After his 11-6, 6-11, 8-11, 11-7, 11-5 win, the veteran Canadian reflected on the appeal of the JP Morgan Tournament of Champions for the players. “The Grand Central venue, which is amazing, stays the same, but every year the tournament gets bigger and better,” Razik said. “There is always a big build up to this event for the players starting in December; as we go on our December holiday break, everyone says ‘I’ll see you at the ToC.'”
Defending champion James Willstrop limited his time on court in his first round match against fellow Englishman Jonathan Kemp to just under 30 minutes. It was a commanding performance by the 27-year-old; he did not fall behind in the entire match, winning 11-5, 11-7, 11-5.
“My dad has said that you are most likely to perform well in the places in which you are most comfortable,” said Willstrop, who is coached by his father Malcolm, after the match. “That is certainly true for me here at the Tournament of Champions. Coming here is special, even more so this year after having won last year.”
Willstrop’s next opponent Borja Golan must be feeling comfortable in New York City. After winning two qualifying matches to make it into the main draw, the Spaniard defeated fellow qualifier Tarek Momen 11-9, 11-7, 11-8. “I have never won so many matches in New York City,” the exuberant Golan said after the match.
Although Momen took an early lead in all three games, Golan caught up to tie the score at the midway mark of each. The players exchanged the lead over the next few points in each game until Golan surged ahead to secure victory.
Australian Stewart Boswell and India’s Saurav Ghosal played the first and the longest match of the opening day of play. Boswell won the first game by a five point margin after which the 24-year-old Ghosal jumped out to a 6-1 lead in the second. The 32-year-old Aussie surged back to secure the game 11-8.
Boswell was unable to convert two game balls in the third, which was tallied 16-14 in Ghosal’s favour. The fourth was all Boswell, who took the lead at 2/1 and then didn’t relinquish it, winning the game 11-5 to seal the match after 70 minutes of play. The veteran Australian was pleased with the victory. “For as long as I play squash, I want to be here at theTournament of Champions and make the most of it.”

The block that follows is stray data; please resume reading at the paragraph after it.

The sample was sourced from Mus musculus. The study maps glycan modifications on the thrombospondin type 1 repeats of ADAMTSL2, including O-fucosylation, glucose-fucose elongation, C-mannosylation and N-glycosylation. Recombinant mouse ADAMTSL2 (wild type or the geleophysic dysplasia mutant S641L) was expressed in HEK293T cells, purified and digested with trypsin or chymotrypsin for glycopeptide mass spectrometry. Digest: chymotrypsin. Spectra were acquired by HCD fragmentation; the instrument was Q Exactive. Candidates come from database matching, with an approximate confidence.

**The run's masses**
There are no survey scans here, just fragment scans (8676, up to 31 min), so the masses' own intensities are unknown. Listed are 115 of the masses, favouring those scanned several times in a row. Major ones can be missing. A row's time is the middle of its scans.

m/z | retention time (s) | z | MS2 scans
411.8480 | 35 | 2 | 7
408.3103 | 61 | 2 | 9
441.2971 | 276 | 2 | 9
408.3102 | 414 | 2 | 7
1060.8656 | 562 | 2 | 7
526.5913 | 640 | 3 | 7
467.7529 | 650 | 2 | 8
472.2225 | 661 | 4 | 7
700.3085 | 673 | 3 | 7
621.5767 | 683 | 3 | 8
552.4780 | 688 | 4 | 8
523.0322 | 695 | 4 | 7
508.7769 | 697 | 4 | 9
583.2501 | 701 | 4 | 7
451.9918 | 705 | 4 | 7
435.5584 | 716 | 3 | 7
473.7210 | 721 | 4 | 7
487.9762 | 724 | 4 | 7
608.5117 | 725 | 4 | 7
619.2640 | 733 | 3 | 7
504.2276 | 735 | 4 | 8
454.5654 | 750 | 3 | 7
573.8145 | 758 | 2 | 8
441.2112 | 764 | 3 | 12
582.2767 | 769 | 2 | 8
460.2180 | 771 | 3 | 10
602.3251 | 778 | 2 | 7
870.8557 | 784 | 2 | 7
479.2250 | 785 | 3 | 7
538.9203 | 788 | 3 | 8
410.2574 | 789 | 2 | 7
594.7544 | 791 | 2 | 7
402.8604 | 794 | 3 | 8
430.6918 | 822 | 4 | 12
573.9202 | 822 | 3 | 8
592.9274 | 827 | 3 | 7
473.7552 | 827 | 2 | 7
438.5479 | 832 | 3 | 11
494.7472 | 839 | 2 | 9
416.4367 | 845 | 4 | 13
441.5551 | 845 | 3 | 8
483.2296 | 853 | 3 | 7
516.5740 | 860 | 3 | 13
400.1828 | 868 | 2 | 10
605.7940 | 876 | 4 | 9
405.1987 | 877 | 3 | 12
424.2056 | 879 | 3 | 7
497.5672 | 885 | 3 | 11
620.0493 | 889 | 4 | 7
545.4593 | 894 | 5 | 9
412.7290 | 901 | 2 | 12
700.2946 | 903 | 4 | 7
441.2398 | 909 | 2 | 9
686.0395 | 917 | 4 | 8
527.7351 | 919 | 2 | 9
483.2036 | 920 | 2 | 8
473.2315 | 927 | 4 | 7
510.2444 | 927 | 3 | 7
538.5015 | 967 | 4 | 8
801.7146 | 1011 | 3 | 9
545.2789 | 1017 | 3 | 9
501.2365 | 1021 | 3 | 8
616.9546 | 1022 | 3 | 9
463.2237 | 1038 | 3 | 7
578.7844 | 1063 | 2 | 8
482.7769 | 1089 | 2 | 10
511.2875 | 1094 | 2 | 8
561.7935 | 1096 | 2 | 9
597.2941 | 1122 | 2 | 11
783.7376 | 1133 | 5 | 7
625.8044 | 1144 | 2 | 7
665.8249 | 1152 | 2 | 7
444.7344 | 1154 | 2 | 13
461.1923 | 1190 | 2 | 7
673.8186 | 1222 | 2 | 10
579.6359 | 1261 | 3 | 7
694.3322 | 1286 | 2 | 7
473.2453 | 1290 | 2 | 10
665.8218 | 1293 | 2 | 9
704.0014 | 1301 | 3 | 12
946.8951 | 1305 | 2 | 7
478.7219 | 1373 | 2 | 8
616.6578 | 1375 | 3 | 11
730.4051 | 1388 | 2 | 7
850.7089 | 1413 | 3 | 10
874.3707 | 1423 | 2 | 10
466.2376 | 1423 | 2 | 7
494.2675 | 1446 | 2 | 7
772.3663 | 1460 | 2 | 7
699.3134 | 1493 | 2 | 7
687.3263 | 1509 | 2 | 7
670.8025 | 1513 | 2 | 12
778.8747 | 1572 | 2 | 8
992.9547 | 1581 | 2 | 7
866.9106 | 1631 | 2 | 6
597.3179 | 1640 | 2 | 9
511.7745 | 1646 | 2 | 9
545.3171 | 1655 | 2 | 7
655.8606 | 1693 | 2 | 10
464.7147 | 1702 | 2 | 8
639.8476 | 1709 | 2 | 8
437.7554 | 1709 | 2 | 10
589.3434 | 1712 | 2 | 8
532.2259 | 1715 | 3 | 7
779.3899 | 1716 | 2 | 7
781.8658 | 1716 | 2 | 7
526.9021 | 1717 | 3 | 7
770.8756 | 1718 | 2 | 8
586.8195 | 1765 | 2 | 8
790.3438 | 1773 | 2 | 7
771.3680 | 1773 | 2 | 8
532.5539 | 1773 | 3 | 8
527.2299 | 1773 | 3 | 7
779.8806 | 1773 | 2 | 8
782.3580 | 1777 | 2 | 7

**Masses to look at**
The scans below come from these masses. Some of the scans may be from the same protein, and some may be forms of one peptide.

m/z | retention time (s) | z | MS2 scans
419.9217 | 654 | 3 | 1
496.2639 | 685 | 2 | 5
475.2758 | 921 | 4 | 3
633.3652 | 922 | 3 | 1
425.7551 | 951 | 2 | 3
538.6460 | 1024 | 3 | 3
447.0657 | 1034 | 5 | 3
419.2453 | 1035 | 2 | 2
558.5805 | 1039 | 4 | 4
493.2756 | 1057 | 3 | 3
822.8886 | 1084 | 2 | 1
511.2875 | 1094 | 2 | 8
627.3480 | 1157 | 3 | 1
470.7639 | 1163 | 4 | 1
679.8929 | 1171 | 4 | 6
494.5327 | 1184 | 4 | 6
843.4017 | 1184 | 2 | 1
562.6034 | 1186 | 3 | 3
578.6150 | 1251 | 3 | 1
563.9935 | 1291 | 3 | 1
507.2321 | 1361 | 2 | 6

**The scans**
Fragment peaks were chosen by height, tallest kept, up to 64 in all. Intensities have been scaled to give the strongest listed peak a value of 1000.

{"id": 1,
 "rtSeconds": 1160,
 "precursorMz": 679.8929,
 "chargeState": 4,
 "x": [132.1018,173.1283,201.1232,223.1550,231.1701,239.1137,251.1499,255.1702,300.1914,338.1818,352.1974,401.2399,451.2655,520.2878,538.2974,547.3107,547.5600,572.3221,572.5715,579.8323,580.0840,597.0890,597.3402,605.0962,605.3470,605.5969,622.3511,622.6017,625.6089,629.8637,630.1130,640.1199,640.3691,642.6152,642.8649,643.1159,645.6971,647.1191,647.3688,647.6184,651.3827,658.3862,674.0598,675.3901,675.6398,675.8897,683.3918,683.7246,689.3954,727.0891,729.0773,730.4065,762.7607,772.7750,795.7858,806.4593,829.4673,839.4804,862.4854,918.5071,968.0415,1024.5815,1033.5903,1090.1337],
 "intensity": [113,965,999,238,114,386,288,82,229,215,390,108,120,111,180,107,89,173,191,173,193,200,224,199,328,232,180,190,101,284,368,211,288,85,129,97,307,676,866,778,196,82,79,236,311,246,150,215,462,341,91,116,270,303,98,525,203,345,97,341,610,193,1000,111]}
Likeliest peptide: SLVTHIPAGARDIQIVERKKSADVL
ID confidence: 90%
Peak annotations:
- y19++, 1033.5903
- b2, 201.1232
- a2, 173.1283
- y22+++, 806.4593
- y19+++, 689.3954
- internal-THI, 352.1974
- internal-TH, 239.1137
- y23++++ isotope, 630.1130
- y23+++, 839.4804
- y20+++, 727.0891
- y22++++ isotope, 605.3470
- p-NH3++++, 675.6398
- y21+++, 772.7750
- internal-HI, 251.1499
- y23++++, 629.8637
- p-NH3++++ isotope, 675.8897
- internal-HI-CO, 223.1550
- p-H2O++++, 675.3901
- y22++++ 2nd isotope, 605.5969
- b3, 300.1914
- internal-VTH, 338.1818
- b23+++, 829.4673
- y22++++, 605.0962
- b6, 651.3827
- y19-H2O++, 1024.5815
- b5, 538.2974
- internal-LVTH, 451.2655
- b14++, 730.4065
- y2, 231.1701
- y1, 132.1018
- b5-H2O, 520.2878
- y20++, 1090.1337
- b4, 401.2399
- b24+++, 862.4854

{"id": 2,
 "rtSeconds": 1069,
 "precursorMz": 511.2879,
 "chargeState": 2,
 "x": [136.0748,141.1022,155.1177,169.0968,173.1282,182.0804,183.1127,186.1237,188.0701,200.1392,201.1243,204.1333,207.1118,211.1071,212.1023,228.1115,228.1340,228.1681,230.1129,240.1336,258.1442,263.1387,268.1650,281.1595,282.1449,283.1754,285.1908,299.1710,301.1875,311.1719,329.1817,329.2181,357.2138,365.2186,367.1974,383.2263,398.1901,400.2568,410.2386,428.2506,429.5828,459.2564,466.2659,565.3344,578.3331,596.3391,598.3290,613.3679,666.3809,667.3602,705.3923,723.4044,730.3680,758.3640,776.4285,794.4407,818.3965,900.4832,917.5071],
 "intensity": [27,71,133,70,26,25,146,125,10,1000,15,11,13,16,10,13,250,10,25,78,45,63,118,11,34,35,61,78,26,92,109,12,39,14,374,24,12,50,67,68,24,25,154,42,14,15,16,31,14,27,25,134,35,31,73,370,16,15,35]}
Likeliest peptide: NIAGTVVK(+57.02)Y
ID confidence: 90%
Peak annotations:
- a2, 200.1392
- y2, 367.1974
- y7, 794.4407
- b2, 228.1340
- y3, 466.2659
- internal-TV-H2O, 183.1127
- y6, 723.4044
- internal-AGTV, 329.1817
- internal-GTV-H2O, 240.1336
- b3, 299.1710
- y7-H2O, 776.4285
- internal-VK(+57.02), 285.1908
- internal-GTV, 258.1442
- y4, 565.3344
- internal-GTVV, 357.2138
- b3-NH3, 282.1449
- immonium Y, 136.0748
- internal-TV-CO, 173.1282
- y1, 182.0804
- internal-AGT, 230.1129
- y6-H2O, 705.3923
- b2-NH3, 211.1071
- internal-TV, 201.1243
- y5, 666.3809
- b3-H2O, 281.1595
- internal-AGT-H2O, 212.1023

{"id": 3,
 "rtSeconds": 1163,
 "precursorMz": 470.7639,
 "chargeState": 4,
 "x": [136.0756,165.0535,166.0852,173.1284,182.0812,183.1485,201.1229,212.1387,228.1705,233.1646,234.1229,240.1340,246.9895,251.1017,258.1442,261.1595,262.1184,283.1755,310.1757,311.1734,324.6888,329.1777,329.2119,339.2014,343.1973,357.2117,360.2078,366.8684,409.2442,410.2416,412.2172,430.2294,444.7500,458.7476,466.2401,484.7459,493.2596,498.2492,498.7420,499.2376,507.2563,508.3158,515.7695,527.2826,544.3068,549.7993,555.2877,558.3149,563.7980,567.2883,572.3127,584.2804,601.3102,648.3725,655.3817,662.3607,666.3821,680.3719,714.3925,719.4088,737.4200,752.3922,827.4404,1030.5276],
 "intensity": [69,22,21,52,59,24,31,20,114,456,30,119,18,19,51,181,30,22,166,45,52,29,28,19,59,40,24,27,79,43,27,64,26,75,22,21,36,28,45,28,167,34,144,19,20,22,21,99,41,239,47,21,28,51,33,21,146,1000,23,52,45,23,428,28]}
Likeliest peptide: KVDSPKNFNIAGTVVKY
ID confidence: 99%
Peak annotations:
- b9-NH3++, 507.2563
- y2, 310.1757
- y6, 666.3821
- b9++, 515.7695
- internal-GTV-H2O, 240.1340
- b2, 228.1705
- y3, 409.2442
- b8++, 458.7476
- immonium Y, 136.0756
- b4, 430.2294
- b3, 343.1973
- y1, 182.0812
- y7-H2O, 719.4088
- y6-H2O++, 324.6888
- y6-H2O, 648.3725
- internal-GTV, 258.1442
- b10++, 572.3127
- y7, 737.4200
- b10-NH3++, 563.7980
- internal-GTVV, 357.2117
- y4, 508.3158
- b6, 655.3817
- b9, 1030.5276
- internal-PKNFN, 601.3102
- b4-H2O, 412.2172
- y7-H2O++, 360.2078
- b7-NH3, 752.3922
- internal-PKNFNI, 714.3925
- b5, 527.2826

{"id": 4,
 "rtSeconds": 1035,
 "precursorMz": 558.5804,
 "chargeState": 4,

Boswell will face top-seeded Ramy Ashour in the second round. The 23-year-old Egyptian defeated 34-year-old Olli Tuominen of Finland in straight games. “It was a good first round match,” Ashour said, “It was a balanced test – not too easy and not too hard.”
The 2008 titleholder was determined be playing for the 2011 title, despite some injuries in the latter part of last year. “I am really excited to be here,” he said. “I did not want to miss this tournament.” The prodigiously talented Ashour even put a positive spin on his recent injuries. “Being injured has had some advantages,” he noted. “It has made me more mature on court and it has put me in touch with how to really take care of my body.”
1st round (top half of draw):
 Ramy Ashour (EGY) bt Olli Tuominen (FIN) 12-10, 11-3, 11-8 (34m)
Stewart Boswell (AUS) bt Saurav Ghosal (IND) 11-6, 11-8, 14-16, 11-5 (70m)
[Q] Tom Richards (ENG) bt Ong Beng Hee (MAS) 11-6, 12-10, 12-10 (51m)
 David Palmer (AUS) bt Julian Illingworth (USA) 11-8, 11-7, 11-9 (57m)
 Mohamed El Shorbagy (EGY) bt Mohd Azlan Iskandar (MAS) 11-8, 11-8, 12-10 (38m)
Shahier Razik (CAN) bt [Q] Chris Ryder (ENG) 11-6, 6-11, 8-11, 11-7, 11-5 (71m)
[Q] Borja Golan (ESP) bt [Q] Tarek Momen (EGY) 11-9, 11-7, 11-8 (45m)
 James Willstrop (ENG) bt Jonathan Kemp (ENG) 11-6, 11-7, 11-5 (29m)